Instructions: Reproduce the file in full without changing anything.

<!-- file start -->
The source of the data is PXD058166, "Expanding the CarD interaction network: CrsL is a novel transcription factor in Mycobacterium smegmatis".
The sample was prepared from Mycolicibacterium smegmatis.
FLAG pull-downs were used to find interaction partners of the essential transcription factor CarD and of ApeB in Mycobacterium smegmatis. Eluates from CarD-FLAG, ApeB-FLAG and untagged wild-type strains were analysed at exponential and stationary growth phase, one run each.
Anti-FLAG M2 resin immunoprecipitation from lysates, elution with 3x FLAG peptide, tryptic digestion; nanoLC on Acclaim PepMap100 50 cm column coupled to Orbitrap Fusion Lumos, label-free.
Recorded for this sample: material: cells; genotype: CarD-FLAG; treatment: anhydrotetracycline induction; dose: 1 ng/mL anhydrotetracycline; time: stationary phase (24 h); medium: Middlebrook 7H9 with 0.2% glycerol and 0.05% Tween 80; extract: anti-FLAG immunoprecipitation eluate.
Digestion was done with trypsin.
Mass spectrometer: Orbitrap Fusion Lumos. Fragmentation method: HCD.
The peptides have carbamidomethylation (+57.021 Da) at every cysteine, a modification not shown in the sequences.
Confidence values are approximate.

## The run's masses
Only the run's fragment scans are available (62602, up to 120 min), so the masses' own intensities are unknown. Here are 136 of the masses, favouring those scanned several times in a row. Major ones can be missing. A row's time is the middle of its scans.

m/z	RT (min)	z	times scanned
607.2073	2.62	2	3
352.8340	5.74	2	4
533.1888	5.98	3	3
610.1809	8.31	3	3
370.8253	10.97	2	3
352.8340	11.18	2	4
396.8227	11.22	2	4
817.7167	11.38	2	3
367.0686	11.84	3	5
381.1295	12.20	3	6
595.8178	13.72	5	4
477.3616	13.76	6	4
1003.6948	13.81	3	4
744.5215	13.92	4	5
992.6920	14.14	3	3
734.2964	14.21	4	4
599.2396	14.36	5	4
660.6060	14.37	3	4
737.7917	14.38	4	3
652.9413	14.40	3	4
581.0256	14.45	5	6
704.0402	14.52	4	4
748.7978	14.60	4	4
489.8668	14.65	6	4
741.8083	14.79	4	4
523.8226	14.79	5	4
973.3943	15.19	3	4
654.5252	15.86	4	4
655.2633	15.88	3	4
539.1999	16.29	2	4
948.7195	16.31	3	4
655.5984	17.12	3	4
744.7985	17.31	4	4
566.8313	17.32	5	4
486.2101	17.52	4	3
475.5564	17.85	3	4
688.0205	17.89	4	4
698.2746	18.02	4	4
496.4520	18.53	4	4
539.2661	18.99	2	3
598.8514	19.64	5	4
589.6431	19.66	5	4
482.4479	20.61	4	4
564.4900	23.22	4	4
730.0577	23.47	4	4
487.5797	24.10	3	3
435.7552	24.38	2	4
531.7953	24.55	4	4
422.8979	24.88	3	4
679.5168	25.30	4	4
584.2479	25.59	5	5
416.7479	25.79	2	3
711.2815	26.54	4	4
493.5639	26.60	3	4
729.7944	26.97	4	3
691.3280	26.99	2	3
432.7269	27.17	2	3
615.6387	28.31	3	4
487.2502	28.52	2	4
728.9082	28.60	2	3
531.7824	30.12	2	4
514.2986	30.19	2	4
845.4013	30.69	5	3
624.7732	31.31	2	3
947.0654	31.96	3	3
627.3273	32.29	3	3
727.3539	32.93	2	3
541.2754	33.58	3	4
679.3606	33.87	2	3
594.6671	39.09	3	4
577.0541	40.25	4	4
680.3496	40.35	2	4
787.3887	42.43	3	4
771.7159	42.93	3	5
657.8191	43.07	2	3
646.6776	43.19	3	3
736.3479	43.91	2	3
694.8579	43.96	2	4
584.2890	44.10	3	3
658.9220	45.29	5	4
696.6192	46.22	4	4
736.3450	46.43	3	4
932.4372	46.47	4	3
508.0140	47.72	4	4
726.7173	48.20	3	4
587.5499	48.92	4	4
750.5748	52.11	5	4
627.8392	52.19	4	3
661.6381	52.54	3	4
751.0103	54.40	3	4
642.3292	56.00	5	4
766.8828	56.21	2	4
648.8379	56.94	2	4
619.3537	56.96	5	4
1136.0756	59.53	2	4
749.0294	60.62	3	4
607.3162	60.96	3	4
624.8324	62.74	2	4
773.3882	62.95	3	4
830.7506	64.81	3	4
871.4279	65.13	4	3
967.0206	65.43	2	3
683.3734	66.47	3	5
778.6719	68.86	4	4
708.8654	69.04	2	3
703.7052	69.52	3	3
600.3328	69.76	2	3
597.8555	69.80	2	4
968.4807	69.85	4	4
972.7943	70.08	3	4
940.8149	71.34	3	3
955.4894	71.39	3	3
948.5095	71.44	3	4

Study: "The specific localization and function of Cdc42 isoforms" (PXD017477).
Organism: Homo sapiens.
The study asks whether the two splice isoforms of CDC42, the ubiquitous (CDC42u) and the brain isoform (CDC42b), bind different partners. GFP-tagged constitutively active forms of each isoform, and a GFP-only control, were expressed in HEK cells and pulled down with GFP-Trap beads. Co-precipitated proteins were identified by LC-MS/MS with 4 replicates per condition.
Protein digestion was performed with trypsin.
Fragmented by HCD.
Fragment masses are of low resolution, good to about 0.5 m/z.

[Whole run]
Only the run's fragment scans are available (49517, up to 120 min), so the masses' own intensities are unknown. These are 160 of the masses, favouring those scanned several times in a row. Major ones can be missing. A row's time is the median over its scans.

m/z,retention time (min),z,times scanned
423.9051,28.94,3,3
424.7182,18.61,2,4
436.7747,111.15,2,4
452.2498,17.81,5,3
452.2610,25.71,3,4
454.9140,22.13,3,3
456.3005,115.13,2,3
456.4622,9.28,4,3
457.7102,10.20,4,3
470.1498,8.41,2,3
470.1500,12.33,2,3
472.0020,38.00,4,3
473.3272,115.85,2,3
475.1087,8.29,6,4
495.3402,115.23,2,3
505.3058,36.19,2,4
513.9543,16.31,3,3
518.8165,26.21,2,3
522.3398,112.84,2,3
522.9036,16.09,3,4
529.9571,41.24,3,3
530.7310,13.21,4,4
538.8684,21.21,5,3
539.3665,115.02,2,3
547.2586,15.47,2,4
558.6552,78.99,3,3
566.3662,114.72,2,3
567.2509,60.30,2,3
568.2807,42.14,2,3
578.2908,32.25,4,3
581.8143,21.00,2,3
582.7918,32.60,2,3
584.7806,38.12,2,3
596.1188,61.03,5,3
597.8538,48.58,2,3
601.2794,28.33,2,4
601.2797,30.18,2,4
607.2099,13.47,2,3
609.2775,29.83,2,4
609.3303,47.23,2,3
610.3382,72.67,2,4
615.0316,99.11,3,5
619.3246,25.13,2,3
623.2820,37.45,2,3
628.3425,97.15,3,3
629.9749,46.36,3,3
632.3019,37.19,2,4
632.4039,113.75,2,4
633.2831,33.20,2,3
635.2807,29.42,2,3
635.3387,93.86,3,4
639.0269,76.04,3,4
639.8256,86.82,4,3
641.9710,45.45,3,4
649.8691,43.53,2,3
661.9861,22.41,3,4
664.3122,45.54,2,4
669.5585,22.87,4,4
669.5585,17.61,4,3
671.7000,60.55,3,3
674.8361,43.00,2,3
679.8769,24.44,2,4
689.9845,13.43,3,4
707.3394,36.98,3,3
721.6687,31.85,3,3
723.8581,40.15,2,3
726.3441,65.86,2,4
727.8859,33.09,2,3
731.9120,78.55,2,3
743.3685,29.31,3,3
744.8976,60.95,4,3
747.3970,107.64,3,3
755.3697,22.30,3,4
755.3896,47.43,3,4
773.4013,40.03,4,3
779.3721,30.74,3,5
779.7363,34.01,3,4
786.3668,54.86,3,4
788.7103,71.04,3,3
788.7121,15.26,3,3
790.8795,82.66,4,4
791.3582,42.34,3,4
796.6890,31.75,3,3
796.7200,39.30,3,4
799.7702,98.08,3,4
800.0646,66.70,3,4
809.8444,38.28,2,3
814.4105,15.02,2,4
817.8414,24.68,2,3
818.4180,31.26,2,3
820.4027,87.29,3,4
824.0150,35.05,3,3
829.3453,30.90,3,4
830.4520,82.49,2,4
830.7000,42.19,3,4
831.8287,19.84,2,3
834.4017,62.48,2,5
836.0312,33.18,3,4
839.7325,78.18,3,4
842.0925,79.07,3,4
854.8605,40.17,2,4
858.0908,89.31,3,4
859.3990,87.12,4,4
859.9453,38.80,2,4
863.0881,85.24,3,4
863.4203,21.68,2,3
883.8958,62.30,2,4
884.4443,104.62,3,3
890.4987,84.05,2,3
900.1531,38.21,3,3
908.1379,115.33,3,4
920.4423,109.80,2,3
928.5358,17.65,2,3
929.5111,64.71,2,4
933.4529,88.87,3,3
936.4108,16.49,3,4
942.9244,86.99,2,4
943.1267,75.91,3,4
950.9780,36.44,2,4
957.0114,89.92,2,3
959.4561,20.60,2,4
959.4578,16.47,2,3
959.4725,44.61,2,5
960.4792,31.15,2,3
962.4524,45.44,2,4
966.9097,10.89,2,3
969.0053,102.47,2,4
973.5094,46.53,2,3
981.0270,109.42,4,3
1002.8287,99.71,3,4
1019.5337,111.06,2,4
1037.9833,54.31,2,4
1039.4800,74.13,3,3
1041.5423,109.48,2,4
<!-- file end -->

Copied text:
The source of the data is PXD058166, "Expanding the CarD interaction network: CrsL is a novel transcription factor in Mycobacterium smegmatis".
The sample was prepared from Mycolicibacterium smegmatis.
FLAG pull-downs were used to find interaction partners of the essential transcription factor CarD and of ApeB in Mycobacterium smegmatis. Eluates from CarD-FLAG, ApeB-FLAG and untagged wild-type strains were analysed at exponential and stationary growth phase, one run each.
Anti-FLAG M2 resin immunoprecipitation from lysates, elution with 3x FLAG peptide, tryptic digestion; nanoLC on Acclaim PepMap100 50 cm column coupled to Orbitrap Fusion Lumos, label-free.
Recorded for this sample: material: cells; genotype: CarD-FLAG; treatment: anhydrotetracycline induction; dose: 1 ng/mL anhydrotetracycline; time: stationary phase (24 h); medium: Middlebrook 7H9 with 0.2% glycerol and 0.05% Tween 80; extract: anti-FLAG immunoprecipitation eluate.
Digestion was done with trypsin.
Mass spectrometer: Orbitrap Fusion Lumos. Fragmentation method: HCD.
The peptides have carbamidomethylation (+57.021 Da) at every cysteine, a modification not shown in the sequences.
Confidence values are approximate.

## The run's masses
Only the run's fragment scans are available (62602, up to 120 min), so the masses' own intensities are unknown. Here are 136 of the masses, favouring those scanned several times in a row. Major ones can be missing. A row's time is the middle of its scans.

m/z	RT (min)	z	times scanned
607.2073	2.62	2	3
352.8340	5.74	2	4
533.1888	5.98	3	3
610.1809	8.31	3	3
370.8253	10.97	2	3
352.8340	11.18	2	4
396.8227	11.22	2	4
817.7167	11.38	2	3
367.0686	11.84	3	5
381.1295	12.20	3	6
595.8178	13.72	5	4
477.3616	13.76	6	4
1003.6948	13.81	3	4
744.5215	13.92	4	5
992.6920	14.14	3	3
734.2964	14.21	4	4
599.2396	14.36	5	4
660.6060	14.37	3	4
737.7917	14.38	4	3
652.9413	14.40	3	4
581.0256	14.45	5	6
704.0402	14.52	4	4
748.7978	14.60	4	4
489.8668	14.65	6	4
741.8083	14.79	4	4
523.8226	14.79	5	4
973.3943	15.19	3	4
654.5252	15.86	4	4
655.2633	15.88	3	4
539.1999	16.29	2	4
948.7195	16.31	3	4
655.5984	17.12	3	4
744.7985	17.31	4	4
566.8313	17.32	5	4
486.2101	17.52	4	3
475.5564	17.85	3	4
688.0205	17.89	4	4
698.2746	18.02	4	4
496.4520	18.53	4	4
539.2661	18.99	2	3
598.8514	19.64	5	4
589.6431	19.66	5	4
482.4479	20.61	4	4
564.4900	23.22	4	4
730.0577	23.47	4	4
487.5797	24.10	3	3
435.7552	24.38	2	4
531.7953	24.55	4	4
422.8979	24.88	3	4
679.5168	25.30	4	4
584.2479	25.59	5	5
416.7479	25.79	2	3
711.2815	26.54	4	4
493.5639	26.60	3	4
729.7944	26.97	4	3
691.3280	26.99	2	3
432.7269	27.17	2	3
615.6387	28.31	3	4
487.2502	28.52	2	4
728.9082	28.60	2	3
531.7824	30.12	2	4
514.2986	30.19	2	4
845.4013	30.69	5	3
624.7732	31.31	2	3
947.0654	31.96	3	3
627.3273	32.29	3	3
727.3539	32.93	2	3
541.2754	33.58	3	4
679.3606	33.87	2	3
594.6671	39.09	3	4
577.0541	40.25	4	4
680.3496	40.35	2	4
787.3887	42.43	3	4
771.7159	42.93	3	5
657.8191	43.07	2	3
646.6776	43.19	3	3
736.3479	43.91	2	3
694.8579	43.96	2	4
584.2890	44.10	3	3
658.9220	45.29	5	4
696.6192	46.22	4	4
736.3450	46.43	3	4
932.4372	46.47	4	3
508.0140	47.72	4	4
726.7173	48.20	3	4
587.5499	48.92	4	4
750.5748	52.11	5	4
627.8392	52.19	4	3
661.6381	52.54	3	4
751.0103	54.40	3	4
642.3292	56.00	5	4
766.8828	56.21	2	4
648.8379	56.94	2	4
619.3537	56.96	5	4
1136.0756	59.53	2	4
749.0294	60.62	3	4
607.3162	60.96	3	4
624.8324	62.74	2	4
773.3882	62.95	3	4
830.7506	64.81	3	4
871.4279	65.13	4	3
967.0206	65.43	2	3
683.3734	66.47	3	5
778.6719	68.86	4	4
708.8654	69.04	2	3
703.7052	69.52	3	3
600.3328	69.76	2	3
597.8555	69.80	2	4
968.4807	69.85	4	4
972.7943	70.08	3	4
940.8149	71.34	3	3
955.4894	71.39	3	3
948.5095	71.44	3	4

Study: "The specific localization and function of Cdc42 isoforms" (PXD017477).
Organism: Homo sapiens.
The study asks whether the two splice isoforms of CDC42, the ubiquitous (CDC42u) and the brain isoform (CDC42b), bind different partners. GFP-tagged constitutively active forms of each isoform, and a GFP-only control, were expressed in HEK cells and pulled down with GFP-Trap beads. Co-precipitated proteins were identified by LC-MS/MS with 4 replicates per condition.
Protein digestion was performed with trypsin.
Fragmented by HCD.
Fragment masses are of low resolution, good to about 0.5 m/z.

[Whole run]
Only the run's fragment scans are available (49517, up to 120 min), so the masses' own intensities are unknown. These are 160 of the masses, favouring those scanned several times in a row. Major ones can be missing. A row's time is the median over its scans.

m/z,retention time (min),z,times scanned
423.9051,28.94,3,3
424.7182,18.61,2,4
436.7747,111.15,2,4
452.2498,17.81,5,3
452.2610,25.71,3,4
454.9140,22.13,3,3
456.3005,115.13,2,3
456.4622,9.28,4,3
457.7102,10.20,4,3
470.1498,8.41,2,3
470.1500,12.33,2,3
472.0020,38.00,4,3
473.3272,115.85,2,3
475.1087,8.29,6,4
495.3402,115.23,2,3
505.3058,36.19,2,4
513.9543,16.31,3,3
518.8165,26.21,2,3
522.3398,112.84,2,3
522.9036,16.09,3,4
529.9571,41.24,3,3
530.7310,13.21,4,4
538.8684,21.21,5,3
539.3665,115.02,2,3
547.2586,15.47,2,4
558.6552,78.99,3,3
566.3662,114.72,2,3
567.2509,60.30,2,3
568.2807,42.14,2,3
578.2908,32.25,4,3
581.8143,21.00,2,3
582.7918,32.60,2,3
584.7806,38.12,2,3
596.1188,61.03,5,3
597.8538,48.58,2,3
601.2794,28.33,2,4
601.2797,30.18,2,4
607.2099,13.47,2,3
609.2775,29.83,2,4
609.3303,47.23,2,3
610.3382,72.67,2,4
615.0316,99.11,3,5
619.3246,25.13,2,3
623.2820,37.45,2,3
628.3425,97.15,3,3
629.9749,46.36,3,3
632.3019,37.19,2,4
632.4039,113.75,2,4
633.2831,33.20,2,3
635.2807,29.42,2,3
635.3387,93.86,3,4
639.0269,76.04,3,4
639.8256,86.82,4,3
641.9710,45.45,3,4
649.8691,43.53,2,3
661.9861,22.41,3,4
664.3122,45.54,2,4
669.5585,22.87,4,4
669.5585,17.61,4,3
671.7000,60.55,3,3
674.8361,43.00,2,3
679.8769,24.44,2,4
689.9845,13.43,3,4
707.3394,36.98,3,3
721.6687,31.85,3,3
723.8581,40.15,2,3
726.3441,65.86,2,4
727.8859,33.09,2,3
731.9120,78.55,2,3
743.3685,29.31,3,3
744.8976,60.95,4,3
747.3970,107.64,3,3
755.3697,22.30,3,4
755.3896,47.43,3,4
773.4013,40.03,4,3
779.3721,30.74,3,5
779.7363,34.01,3,4
786.3668,54.86,3,4
788.7103,71.04,3,3
788.7121,15.26,3,3
790.8795,82.66,4,4
791.3582,42.34,3,4
796.6890,31.75,3,3
796.7200,39.30,3,4
799.7702,98.08,3,4
800.0646,66.70,3,4
809.8444,38.28,2,3
814.4105,15.02,2,4
817.8414,24.68,2,3
818.4180,31.26,2,3
820.4027,87.29,3,4
824.0150,35.05,3,3
829.3453,30.90,3,4
830.4520,82.49,2,4
830.7000,42.19,3,4
831.8287,19.84,2,3
834.4017,62.48,2,5
836.0312,33.18,3,4
839.7325,78.18,3,4
842.0925,79.07,3,4
854.8605,40.17,2,4
858.0908,89.31,3,4
859.3990,87.12,4,4
859.9453,38.80,2,4
863.0881,85.24,3,4
863.4203,21.68,2,3
883.8958,62.30,2,4
884.4443,104.62,3,3
890.4987,84.05,2,3
900.1531,38.21,3,3
908.1379,115.33,3,4
920.4423,109.80,2,3
928.5358,17.65,2,3
929.5111,64.71,2,4
933.4529,88.87,3,3
936.4108,16.49,3,4
942.9244,86.99,2,4
943.1267,75.91,3,4
950.9780,36.44,2,4
957.0114,89.92,2,3
959.4561,20.60,2,4
959.4578,16.47,2,3
959.4725,44.61,2,5
960.4792,31.15,2,3
962.4524,45.44,2,4
966.9097,10.89,2,3
969.0053,102.47,2,4
973.5094,46.53,2,3
981.0270,109.42,4,3
1002.8287,99.71,3,4
1019.5337,111.06,2,4
1037.9833,54.31,2,4
1039.4800,74.13,3,3
1041.5423,109.48,2,4